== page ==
I am now, apparently, the “metadata guy.” In the middle of a great couple of weeks focusing on the role of metadata in the entertainment and information industries I had the honor to support the Women in Technology Hollywood (WiTH) at its luncheon in Century City along with my colleague Diane Burley. WiTH is actively addressing the factors behind the very lopsided gender balance in tech and the topic of the luncheon panel was developing and curating your personal brand. This is a mix of understanding how other people see you and your own goals and image. In the context of women in technology, its a very powerful lesson for everyone and served as a great platform for the wider discussion that I think about as the “reasonable workplace culture” movement and the overall advocacy for women needed to make a difference in the technology world.
Taking this to heart, I decided to start off my talk at the Smart Content Summit event that followed the luncheon with my own personal brand. Mary Yukovic of MESAlliance convinced me into giving a talk, running a panel and also getting MarkLogic to sponsor the event by telling me that when the MESAlliance team were talking about the idea of Smart Content and metadata, everyone kept saying “You need to get Matt from MarkLogic,” and “Matt is the guy you need to talk to.” With that feedback, I took a look at my own goals and went with fully embracing it – yes, in the context of the media and entertainment industry, my brand is indeed “The Metadata Guy!” In a hat tip to Mary, I added that if you are in the industry and you say “metadata, metadata, metadata” I just might show up!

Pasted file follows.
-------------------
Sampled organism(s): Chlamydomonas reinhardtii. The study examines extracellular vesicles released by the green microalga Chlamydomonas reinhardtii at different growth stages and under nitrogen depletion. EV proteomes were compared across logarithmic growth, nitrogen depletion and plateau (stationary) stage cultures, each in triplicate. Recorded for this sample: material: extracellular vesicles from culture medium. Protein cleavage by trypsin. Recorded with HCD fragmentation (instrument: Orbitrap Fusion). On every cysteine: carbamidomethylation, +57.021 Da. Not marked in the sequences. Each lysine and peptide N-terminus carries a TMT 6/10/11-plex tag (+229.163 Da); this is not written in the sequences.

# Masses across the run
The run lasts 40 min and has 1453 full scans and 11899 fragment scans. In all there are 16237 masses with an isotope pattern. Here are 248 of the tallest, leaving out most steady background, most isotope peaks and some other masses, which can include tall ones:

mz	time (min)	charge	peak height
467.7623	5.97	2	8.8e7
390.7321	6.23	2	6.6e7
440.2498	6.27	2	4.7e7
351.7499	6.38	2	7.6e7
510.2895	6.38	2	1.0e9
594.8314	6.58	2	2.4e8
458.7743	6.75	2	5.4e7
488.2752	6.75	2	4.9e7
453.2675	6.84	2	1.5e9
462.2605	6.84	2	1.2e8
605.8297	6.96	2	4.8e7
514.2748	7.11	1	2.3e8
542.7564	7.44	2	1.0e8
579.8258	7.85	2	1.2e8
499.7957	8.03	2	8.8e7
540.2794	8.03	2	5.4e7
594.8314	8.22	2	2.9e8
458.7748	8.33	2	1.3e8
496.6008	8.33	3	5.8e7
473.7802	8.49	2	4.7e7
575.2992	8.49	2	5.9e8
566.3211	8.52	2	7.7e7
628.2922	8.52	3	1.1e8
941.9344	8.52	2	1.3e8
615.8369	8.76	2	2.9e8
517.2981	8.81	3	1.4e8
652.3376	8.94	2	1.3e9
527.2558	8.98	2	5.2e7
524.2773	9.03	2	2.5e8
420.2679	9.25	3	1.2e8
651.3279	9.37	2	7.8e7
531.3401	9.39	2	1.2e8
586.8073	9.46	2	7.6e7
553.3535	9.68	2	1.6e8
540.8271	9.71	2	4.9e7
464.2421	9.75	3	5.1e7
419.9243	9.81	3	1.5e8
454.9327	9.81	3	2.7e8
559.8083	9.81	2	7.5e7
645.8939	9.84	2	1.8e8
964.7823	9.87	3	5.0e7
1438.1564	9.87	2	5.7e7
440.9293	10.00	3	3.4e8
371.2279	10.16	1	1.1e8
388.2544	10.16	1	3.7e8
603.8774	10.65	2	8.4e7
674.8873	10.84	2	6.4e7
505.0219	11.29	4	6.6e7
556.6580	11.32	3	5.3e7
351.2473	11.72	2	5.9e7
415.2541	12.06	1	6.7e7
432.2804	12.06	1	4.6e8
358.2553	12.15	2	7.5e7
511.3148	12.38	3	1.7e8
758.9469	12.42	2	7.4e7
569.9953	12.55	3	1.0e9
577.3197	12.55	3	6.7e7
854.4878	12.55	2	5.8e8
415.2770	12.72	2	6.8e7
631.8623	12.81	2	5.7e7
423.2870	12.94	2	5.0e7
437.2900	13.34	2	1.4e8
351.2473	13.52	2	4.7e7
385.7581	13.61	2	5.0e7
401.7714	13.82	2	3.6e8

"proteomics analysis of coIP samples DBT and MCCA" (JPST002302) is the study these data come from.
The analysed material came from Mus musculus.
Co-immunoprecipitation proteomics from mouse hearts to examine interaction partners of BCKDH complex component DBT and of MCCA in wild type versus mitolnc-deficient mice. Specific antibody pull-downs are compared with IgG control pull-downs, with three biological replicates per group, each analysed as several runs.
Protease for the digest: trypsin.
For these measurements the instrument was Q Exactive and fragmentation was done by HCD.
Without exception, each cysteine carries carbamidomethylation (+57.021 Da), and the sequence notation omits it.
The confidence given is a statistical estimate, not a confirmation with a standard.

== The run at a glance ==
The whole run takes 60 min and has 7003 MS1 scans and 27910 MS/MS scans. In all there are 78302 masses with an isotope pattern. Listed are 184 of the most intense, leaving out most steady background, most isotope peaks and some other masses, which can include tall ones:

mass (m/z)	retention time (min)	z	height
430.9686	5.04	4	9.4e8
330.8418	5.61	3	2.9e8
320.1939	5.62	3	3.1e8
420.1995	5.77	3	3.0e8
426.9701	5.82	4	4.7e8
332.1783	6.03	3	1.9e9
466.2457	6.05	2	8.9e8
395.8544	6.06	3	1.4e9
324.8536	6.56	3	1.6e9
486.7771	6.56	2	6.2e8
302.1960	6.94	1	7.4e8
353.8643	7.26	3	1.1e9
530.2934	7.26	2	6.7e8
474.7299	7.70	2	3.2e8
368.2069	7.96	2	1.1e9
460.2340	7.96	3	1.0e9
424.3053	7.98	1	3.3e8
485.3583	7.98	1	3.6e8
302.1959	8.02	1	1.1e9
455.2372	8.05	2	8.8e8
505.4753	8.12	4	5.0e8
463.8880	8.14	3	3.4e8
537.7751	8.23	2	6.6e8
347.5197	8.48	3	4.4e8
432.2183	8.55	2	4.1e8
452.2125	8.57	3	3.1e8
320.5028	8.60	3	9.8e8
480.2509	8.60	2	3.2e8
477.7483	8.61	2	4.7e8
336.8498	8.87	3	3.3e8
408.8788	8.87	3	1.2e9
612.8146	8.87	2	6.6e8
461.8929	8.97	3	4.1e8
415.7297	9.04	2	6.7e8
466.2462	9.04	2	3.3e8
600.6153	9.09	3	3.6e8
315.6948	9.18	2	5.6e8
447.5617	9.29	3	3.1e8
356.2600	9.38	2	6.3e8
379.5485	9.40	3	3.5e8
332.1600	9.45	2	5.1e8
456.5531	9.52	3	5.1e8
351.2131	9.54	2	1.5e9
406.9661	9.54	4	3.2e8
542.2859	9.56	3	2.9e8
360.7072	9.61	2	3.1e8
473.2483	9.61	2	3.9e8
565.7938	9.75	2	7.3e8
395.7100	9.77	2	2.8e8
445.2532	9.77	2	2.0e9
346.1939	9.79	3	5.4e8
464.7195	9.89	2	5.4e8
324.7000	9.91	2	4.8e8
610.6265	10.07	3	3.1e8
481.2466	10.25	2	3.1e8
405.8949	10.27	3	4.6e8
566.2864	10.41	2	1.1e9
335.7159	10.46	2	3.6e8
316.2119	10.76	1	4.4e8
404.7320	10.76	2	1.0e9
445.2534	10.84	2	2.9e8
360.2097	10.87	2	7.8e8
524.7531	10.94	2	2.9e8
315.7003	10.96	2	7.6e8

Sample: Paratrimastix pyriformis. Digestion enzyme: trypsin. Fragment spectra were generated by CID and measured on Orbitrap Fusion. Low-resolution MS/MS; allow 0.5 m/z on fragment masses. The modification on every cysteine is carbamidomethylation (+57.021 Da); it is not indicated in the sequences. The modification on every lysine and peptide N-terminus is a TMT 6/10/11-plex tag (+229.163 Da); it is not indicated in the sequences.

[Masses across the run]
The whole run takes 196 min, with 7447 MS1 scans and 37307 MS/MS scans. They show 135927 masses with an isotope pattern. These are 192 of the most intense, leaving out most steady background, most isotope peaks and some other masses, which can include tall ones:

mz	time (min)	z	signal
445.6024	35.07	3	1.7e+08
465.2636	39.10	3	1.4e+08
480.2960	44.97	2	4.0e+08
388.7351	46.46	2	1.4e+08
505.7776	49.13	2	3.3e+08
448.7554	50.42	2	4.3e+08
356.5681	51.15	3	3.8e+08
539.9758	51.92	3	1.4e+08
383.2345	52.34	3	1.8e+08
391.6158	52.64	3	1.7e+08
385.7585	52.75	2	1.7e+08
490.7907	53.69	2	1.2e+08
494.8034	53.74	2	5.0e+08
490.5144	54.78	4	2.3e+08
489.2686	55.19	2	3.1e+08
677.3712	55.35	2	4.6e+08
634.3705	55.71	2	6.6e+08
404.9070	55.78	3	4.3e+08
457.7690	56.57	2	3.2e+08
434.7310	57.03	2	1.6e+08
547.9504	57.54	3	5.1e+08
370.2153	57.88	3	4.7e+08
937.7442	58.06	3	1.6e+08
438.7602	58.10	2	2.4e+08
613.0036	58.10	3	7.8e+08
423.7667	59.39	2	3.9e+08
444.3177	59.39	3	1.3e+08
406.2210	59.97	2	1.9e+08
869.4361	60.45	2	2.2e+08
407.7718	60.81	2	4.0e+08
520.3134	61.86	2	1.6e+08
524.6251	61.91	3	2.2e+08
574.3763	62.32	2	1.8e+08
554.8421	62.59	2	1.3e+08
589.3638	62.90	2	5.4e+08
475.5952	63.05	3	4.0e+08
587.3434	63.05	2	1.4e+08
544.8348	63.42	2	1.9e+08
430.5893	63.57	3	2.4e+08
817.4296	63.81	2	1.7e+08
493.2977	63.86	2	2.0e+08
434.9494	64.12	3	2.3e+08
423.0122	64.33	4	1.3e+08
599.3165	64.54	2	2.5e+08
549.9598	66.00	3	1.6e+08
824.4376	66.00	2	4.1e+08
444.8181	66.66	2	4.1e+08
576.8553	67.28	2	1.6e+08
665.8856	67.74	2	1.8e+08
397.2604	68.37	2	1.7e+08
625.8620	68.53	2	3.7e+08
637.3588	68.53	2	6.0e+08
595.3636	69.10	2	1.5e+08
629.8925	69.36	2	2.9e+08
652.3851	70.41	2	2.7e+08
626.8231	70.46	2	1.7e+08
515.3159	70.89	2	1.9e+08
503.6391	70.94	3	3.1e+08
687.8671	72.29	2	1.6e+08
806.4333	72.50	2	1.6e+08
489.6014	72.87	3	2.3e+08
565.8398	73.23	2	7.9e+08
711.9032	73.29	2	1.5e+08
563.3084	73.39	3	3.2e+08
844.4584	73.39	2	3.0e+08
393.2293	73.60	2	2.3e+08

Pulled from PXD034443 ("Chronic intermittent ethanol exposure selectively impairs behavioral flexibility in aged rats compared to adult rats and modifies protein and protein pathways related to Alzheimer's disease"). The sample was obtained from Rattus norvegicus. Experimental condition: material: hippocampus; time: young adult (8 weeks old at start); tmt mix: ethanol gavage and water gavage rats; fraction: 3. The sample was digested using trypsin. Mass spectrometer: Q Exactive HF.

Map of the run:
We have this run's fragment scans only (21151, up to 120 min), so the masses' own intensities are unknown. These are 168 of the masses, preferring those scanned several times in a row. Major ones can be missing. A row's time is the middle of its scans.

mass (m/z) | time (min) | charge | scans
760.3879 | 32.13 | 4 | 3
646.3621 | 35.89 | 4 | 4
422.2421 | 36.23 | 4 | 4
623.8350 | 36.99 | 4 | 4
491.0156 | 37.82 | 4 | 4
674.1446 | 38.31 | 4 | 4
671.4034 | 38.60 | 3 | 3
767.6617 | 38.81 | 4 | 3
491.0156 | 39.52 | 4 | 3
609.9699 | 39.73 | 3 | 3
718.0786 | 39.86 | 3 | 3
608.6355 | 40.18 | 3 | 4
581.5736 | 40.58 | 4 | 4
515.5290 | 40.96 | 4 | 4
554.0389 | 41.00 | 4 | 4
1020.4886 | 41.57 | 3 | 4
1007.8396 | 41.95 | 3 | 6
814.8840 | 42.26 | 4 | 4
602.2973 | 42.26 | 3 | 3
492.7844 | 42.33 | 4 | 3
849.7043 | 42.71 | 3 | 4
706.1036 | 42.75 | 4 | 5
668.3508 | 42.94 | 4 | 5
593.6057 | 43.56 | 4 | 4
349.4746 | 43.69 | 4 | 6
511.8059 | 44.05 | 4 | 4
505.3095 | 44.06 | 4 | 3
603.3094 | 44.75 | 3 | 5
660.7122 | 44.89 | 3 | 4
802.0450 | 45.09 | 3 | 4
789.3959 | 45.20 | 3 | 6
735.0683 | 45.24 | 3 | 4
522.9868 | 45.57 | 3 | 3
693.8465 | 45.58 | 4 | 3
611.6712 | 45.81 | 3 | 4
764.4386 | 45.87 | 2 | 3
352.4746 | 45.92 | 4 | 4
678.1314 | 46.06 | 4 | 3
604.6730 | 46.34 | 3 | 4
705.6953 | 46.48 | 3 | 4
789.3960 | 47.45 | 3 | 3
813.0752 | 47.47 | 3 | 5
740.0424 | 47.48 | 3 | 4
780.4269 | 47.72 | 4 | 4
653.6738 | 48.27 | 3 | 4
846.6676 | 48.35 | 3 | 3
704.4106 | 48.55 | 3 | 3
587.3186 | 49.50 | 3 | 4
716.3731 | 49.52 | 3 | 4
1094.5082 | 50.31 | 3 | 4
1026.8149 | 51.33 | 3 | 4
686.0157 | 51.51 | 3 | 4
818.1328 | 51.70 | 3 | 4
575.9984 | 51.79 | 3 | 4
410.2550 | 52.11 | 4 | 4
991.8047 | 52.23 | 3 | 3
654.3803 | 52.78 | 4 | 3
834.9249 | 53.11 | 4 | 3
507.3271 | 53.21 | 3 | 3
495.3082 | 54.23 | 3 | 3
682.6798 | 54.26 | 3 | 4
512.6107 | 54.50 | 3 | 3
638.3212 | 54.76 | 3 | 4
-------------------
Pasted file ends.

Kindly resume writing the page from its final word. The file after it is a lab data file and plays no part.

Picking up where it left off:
Here is why I’m proud to be the metadata guy:
I am really excited about this! My Terrible Joke ™ for the metadata talk was that I tried to find a picture of a writer adding metadata . . . but we don’t think one exists! (in case you are wondering I have a Terrible Joke for every talk – don’t get me started on the cheese jokes – lets just say they can leave a lot of d’Brie). This turned into one of the big discussion points because writers and other content originators do create and use a lot of metadata – its just not usable to the other systems and so a lot of effort goes into recreating or recapturing it once the work is finished. What if there was a model that could adapt to both needs? What if the authors could have tools that were invisible to them but were actually linking works to worlds, character and ideas (examples of ontologies) and then production and distribution would do the same? This system would also need to look like the current situation – one of the best comments about the current state was that people actually like the silos and file systems. They make sense to the task-focused users and I think the new model can let everyone have it both ways. We can make the task-specific tools, we can respect security and make things as easy as file systems, but we can actually be doing holistic metadata management – from inception to infinity as well.
I’m looking forward to the next round of talks about semantics and metadata at the Henry Stewart DAM show next week. I’m sure I’ll learn something new and get even more excited about the solutions we’re making possible.
And remember, if you need to talk about metadata, just say “metadata, metadata, metadata” and I just might show up! But, just to be sure, a tweet or email is always a good idea.
The Metadata Guy
On my way home from LA, the home of metadata!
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